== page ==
The Worst Sailing Day of My Life
May 16, 2009

Groundhog Day had been a disappointment. But I was not ready to give up. So a few days later, I noted that the river currents were subsiding. The flow at Elizabeth was 7,000 cubic feet per second and 12,400 at Natrona. By the time I arrived at the marina, I was disappointed to see that the current was still running at a slow walk, but the numbers were saying that it had to be slower than Groundhog Day.

This time I was alone. It was heartening to find that I could move the boat from its trailer, rig it and get it launched all by myself.

Once again, I paused to take stock. The winds seemed good. The forecast was for 15 mph winds from SSW. I measured erratic winds, however, coming more from the South East, gusting up to 12 mph.

I set off for what was about to be the worst sailing experience of my life.

Gilligan's Island

As before, the winds drove the boat over the water. And as before, no matter what I did, I could not gain against the current.

I began to look more closely at the wind. It was coming roughly from the South. That meant that its flow was obstructed by a large hill looming over the river. The wind, I surmised, might be whipping around through a small valley, aligned with the West End Bridge. It would flow across the river in front of the valley, along it at the marina and who knows what in between. To gain on the current, I needed to sail into that wind. But once I'd gained a little, its direction would change. I'd lose power and sit trying to settle a flapping sail.


These changes of direction were becoming hard to follow. Then the erratic character of the wind took its toll. It would drop, leaving me to drift back with the current. When it would pick up again, it would be coming from an entirely different direction. My sails would be set incorrectly and they would flap about inconsequentially. Or worse, I would have the mainsheet cleated (fixed), so that a good puff of wind would tip the boat right over.


That was very disturbing and it happened twice. It is one thing to tip a sailboat in a windy lake surrounded by other pleasure craft. It is another to do it in a river, alone, with a current that is carrying you inexorably away, in a channel that an hour or so before had carried a large barge.

It proved to be easy to right the boat. I'd had plenty of experience righting an especially tippy little sailboat over thirty years ago in Sydney harbor. On the Bravo, there's a righting line underneath. You haul on it and the boat rises majestically like Neptune from the deep, shedding great currents of water, while you take a dunking. You then haul yourself back onto the boat, bedraggled and dripping.

I was now getting quite rattled and I put back into the marina, whose magnetic pull I had never really escaped and began to take stock. Perhaps, I began to wonder, the nay-sayers were right. You shouldn't sail on the river. It's just foolhardy. You'll only get yourself into trouble.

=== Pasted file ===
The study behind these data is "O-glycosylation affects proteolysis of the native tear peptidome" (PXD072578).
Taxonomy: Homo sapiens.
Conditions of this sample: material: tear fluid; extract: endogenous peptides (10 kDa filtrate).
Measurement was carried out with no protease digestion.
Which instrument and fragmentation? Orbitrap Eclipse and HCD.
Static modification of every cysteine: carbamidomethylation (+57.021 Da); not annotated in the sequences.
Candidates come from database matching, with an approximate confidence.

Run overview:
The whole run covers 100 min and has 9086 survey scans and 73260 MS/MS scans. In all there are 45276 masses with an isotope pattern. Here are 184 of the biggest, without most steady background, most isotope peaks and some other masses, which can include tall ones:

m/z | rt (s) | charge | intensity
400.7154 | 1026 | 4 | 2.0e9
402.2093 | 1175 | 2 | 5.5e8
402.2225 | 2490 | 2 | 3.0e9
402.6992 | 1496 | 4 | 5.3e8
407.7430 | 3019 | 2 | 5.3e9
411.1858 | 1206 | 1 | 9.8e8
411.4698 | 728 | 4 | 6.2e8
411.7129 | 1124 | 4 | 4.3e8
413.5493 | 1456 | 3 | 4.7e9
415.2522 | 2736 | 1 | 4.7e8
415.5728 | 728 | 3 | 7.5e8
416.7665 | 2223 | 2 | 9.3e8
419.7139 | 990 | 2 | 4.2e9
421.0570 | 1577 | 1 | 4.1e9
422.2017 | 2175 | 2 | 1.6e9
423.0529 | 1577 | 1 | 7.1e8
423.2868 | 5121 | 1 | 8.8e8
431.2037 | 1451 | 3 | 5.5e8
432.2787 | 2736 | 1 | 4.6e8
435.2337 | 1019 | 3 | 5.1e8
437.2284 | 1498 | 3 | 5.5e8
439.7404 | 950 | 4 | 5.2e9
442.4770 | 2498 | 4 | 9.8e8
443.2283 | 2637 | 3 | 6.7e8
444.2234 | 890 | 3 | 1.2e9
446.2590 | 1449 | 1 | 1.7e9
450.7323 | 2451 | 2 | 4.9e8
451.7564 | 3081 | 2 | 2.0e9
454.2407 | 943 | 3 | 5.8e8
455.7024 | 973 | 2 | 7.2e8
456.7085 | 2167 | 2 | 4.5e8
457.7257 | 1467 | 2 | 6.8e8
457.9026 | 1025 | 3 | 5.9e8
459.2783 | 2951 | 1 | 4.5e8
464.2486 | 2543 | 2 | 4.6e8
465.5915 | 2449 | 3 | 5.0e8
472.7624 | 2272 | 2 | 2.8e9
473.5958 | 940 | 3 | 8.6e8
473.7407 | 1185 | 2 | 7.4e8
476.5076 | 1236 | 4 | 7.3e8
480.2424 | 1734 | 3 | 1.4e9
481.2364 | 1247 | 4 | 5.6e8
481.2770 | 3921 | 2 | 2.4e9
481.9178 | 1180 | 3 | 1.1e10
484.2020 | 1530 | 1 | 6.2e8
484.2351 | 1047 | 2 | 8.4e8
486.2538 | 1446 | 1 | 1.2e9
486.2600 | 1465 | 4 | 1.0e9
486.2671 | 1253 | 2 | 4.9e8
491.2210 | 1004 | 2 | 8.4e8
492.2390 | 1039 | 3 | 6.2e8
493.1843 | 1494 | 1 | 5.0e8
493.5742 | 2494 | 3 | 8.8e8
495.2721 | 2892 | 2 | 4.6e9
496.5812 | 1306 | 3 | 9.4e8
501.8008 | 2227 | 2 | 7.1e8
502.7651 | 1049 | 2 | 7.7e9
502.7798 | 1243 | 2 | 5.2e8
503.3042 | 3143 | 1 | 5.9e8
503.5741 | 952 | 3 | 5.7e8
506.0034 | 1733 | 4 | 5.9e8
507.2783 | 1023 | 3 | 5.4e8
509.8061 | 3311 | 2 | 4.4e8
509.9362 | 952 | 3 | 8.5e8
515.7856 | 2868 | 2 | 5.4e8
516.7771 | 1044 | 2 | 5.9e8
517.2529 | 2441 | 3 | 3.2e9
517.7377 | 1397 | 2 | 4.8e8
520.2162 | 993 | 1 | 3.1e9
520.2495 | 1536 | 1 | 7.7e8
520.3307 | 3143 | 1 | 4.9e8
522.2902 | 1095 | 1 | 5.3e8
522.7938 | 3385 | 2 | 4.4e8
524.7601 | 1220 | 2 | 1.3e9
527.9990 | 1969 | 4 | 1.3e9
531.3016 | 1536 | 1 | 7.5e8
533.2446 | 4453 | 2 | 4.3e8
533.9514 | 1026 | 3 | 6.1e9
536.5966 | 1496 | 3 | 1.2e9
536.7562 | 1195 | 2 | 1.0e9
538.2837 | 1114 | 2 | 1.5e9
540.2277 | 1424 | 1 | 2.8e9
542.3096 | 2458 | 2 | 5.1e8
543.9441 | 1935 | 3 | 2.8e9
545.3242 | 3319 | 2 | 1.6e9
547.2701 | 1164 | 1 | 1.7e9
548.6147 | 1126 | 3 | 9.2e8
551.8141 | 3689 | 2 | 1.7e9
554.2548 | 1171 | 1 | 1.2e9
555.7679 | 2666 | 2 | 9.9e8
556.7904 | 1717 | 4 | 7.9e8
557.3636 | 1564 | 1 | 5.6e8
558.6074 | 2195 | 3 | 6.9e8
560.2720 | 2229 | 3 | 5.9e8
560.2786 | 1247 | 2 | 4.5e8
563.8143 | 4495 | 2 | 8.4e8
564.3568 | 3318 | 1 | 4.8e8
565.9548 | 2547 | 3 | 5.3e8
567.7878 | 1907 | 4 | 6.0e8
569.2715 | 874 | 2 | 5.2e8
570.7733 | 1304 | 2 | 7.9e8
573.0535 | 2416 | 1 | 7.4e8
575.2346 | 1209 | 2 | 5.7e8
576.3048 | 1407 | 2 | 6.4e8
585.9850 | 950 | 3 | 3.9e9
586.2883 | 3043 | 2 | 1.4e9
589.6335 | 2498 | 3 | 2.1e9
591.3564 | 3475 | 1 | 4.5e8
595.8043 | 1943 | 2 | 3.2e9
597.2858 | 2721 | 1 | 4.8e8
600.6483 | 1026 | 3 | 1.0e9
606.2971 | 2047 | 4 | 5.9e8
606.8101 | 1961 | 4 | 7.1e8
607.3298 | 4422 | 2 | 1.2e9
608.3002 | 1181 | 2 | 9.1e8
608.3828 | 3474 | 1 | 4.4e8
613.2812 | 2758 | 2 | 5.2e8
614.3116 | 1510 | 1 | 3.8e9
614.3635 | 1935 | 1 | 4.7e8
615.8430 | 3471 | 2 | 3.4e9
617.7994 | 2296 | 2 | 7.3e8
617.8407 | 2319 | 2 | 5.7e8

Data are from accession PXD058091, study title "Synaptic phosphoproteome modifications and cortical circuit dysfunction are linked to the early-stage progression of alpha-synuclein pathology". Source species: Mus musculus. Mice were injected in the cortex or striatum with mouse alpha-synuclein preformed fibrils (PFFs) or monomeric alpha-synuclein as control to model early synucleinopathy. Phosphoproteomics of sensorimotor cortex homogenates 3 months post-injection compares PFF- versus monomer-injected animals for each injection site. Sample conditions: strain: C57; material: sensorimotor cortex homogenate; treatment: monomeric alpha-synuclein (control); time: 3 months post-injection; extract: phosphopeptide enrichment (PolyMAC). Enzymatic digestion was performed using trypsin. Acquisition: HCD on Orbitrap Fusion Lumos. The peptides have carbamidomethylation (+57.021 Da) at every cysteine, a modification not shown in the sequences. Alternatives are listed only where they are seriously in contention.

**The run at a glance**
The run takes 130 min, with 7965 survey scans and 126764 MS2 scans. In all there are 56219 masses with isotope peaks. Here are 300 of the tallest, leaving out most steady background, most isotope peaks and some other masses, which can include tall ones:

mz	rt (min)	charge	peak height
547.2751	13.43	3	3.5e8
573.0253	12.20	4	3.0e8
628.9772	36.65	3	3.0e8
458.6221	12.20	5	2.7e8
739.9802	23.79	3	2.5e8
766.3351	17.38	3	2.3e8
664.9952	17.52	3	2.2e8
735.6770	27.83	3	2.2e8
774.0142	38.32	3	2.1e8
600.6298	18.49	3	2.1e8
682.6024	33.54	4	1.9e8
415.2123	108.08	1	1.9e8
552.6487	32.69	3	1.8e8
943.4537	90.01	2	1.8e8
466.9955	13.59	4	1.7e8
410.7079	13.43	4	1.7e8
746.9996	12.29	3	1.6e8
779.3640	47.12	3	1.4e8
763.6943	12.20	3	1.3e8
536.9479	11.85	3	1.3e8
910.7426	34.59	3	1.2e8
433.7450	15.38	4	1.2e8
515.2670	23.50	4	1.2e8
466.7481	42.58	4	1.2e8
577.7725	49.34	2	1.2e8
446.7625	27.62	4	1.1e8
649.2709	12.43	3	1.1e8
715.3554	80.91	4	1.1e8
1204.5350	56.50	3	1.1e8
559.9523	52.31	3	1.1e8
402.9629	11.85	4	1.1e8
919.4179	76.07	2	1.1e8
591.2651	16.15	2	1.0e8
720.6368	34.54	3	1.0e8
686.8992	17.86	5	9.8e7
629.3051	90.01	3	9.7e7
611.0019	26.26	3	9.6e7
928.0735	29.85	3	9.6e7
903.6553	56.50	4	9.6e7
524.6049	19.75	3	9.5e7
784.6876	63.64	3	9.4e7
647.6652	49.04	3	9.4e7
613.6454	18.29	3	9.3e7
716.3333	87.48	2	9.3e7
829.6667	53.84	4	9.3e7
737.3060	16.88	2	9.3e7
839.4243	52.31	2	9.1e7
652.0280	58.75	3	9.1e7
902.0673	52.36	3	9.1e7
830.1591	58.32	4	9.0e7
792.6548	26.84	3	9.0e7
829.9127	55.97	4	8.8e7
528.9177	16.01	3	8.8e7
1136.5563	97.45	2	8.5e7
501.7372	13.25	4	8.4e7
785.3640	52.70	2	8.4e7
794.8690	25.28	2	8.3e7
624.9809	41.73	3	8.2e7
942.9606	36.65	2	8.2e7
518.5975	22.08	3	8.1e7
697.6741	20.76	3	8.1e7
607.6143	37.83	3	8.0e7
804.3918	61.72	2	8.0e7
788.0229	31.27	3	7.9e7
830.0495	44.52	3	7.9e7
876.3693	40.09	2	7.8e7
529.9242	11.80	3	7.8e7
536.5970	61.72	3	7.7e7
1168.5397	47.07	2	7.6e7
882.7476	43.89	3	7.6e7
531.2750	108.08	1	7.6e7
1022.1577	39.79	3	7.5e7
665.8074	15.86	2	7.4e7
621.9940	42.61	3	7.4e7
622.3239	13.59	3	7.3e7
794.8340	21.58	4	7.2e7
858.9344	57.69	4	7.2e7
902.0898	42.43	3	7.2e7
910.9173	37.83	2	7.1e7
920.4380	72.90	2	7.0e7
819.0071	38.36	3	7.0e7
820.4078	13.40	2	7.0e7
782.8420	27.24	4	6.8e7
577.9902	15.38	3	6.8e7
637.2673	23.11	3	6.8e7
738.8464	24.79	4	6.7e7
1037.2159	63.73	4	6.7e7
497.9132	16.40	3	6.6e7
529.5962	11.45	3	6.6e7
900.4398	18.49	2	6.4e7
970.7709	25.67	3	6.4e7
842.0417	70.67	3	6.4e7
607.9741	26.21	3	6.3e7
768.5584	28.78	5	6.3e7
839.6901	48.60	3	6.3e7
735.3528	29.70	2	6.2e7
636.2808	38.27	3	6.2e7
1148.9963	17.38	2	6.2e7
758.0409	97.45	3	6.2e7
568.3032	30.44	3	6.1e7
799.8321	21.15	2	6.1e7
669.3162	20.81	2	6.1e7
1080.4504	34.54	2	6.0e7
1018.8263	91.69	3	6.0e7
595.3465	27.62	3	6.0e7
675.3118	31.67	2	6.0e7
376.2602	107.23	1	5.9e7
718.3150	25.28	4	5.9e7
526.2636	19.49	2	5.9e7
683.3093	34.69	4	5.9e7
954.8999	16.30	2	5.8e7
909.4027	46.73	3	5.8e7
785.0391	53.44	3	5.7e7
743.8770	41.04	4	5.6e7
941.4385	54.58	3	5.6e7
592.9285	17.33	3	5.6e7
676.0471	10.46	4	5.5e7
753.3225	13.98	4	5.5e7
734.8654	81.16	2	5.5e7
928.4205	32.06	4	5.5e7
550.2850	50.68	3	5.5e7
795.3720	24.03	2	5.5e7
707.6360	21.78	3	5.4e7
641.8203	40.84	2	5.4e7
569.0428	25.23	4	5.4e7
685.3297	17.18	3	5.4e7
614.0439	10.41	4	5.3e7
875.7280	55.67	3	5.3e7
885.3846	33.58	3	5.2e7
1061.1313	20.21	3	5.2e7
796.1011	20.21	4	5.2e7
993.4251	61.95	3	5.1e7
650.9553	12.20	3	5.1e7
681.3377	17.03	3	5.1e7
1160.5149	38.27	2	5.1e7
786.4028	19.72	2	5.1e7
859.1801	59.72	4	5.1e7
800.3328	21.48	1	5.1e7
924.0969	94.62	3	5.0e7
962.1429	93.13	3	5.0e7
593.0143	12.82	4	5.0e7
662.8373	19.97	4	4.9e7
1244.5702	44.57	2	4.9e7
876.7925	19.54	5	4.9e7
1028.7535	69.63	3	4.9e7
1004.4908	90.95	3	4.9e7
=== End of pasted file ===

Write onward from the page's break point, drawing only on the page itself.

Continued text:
The one thing I wanted to avoid was tipping. So I hatched a plan. The beauty of a roller furled sail is that it can easily be "reefed." That is, you can partially roll it up so that its wind catching area is greatly diminished. That is how you keep control of a sailboat when there is too much wind for the full sail. I'd lost my appetite for bravery. I set off again, this time with a reefed sail, proceeding with great caution. It would now be much harder for a puff of wind to tip me. But it would also be harder for me to extract enough power from lighter winds to make headway against the current. The river was winning.

Alas, I just could not keep track of the direction of the winds. On the southern bank of the river, opposite the marina, there is a row of docked barges. I eventually found myself pressed up against them by the wind. The wind was coming from the south, but it was whipping so fully round the hill and barges that it was now coming from the north. I was trapped, I mused, in the ancient sailor's nightmare: a lee shore. That is one toward which the winds blow, carrying boats to wreckage and sailors to their doom.


I was now completely befuddled. Nothing was working. I furled the sail, drew out my paddle and began a slow, laborious and shameful paddle across the river, against the wind and current back to the marina.


Every nautical tradition speaks of deathly traps for sailors. On the Rhine, the maidens of the Lorelei sing their song to lure sailors onto the rocks. Ulysses sailed his ship between Scylla and Charybdis. He became the hero of legend because he succeeded where so many wretches had failed. As I struggled to navigate my boat, awkwardly juggling paddle and rudder, I was one of those wretches.

John D. Norton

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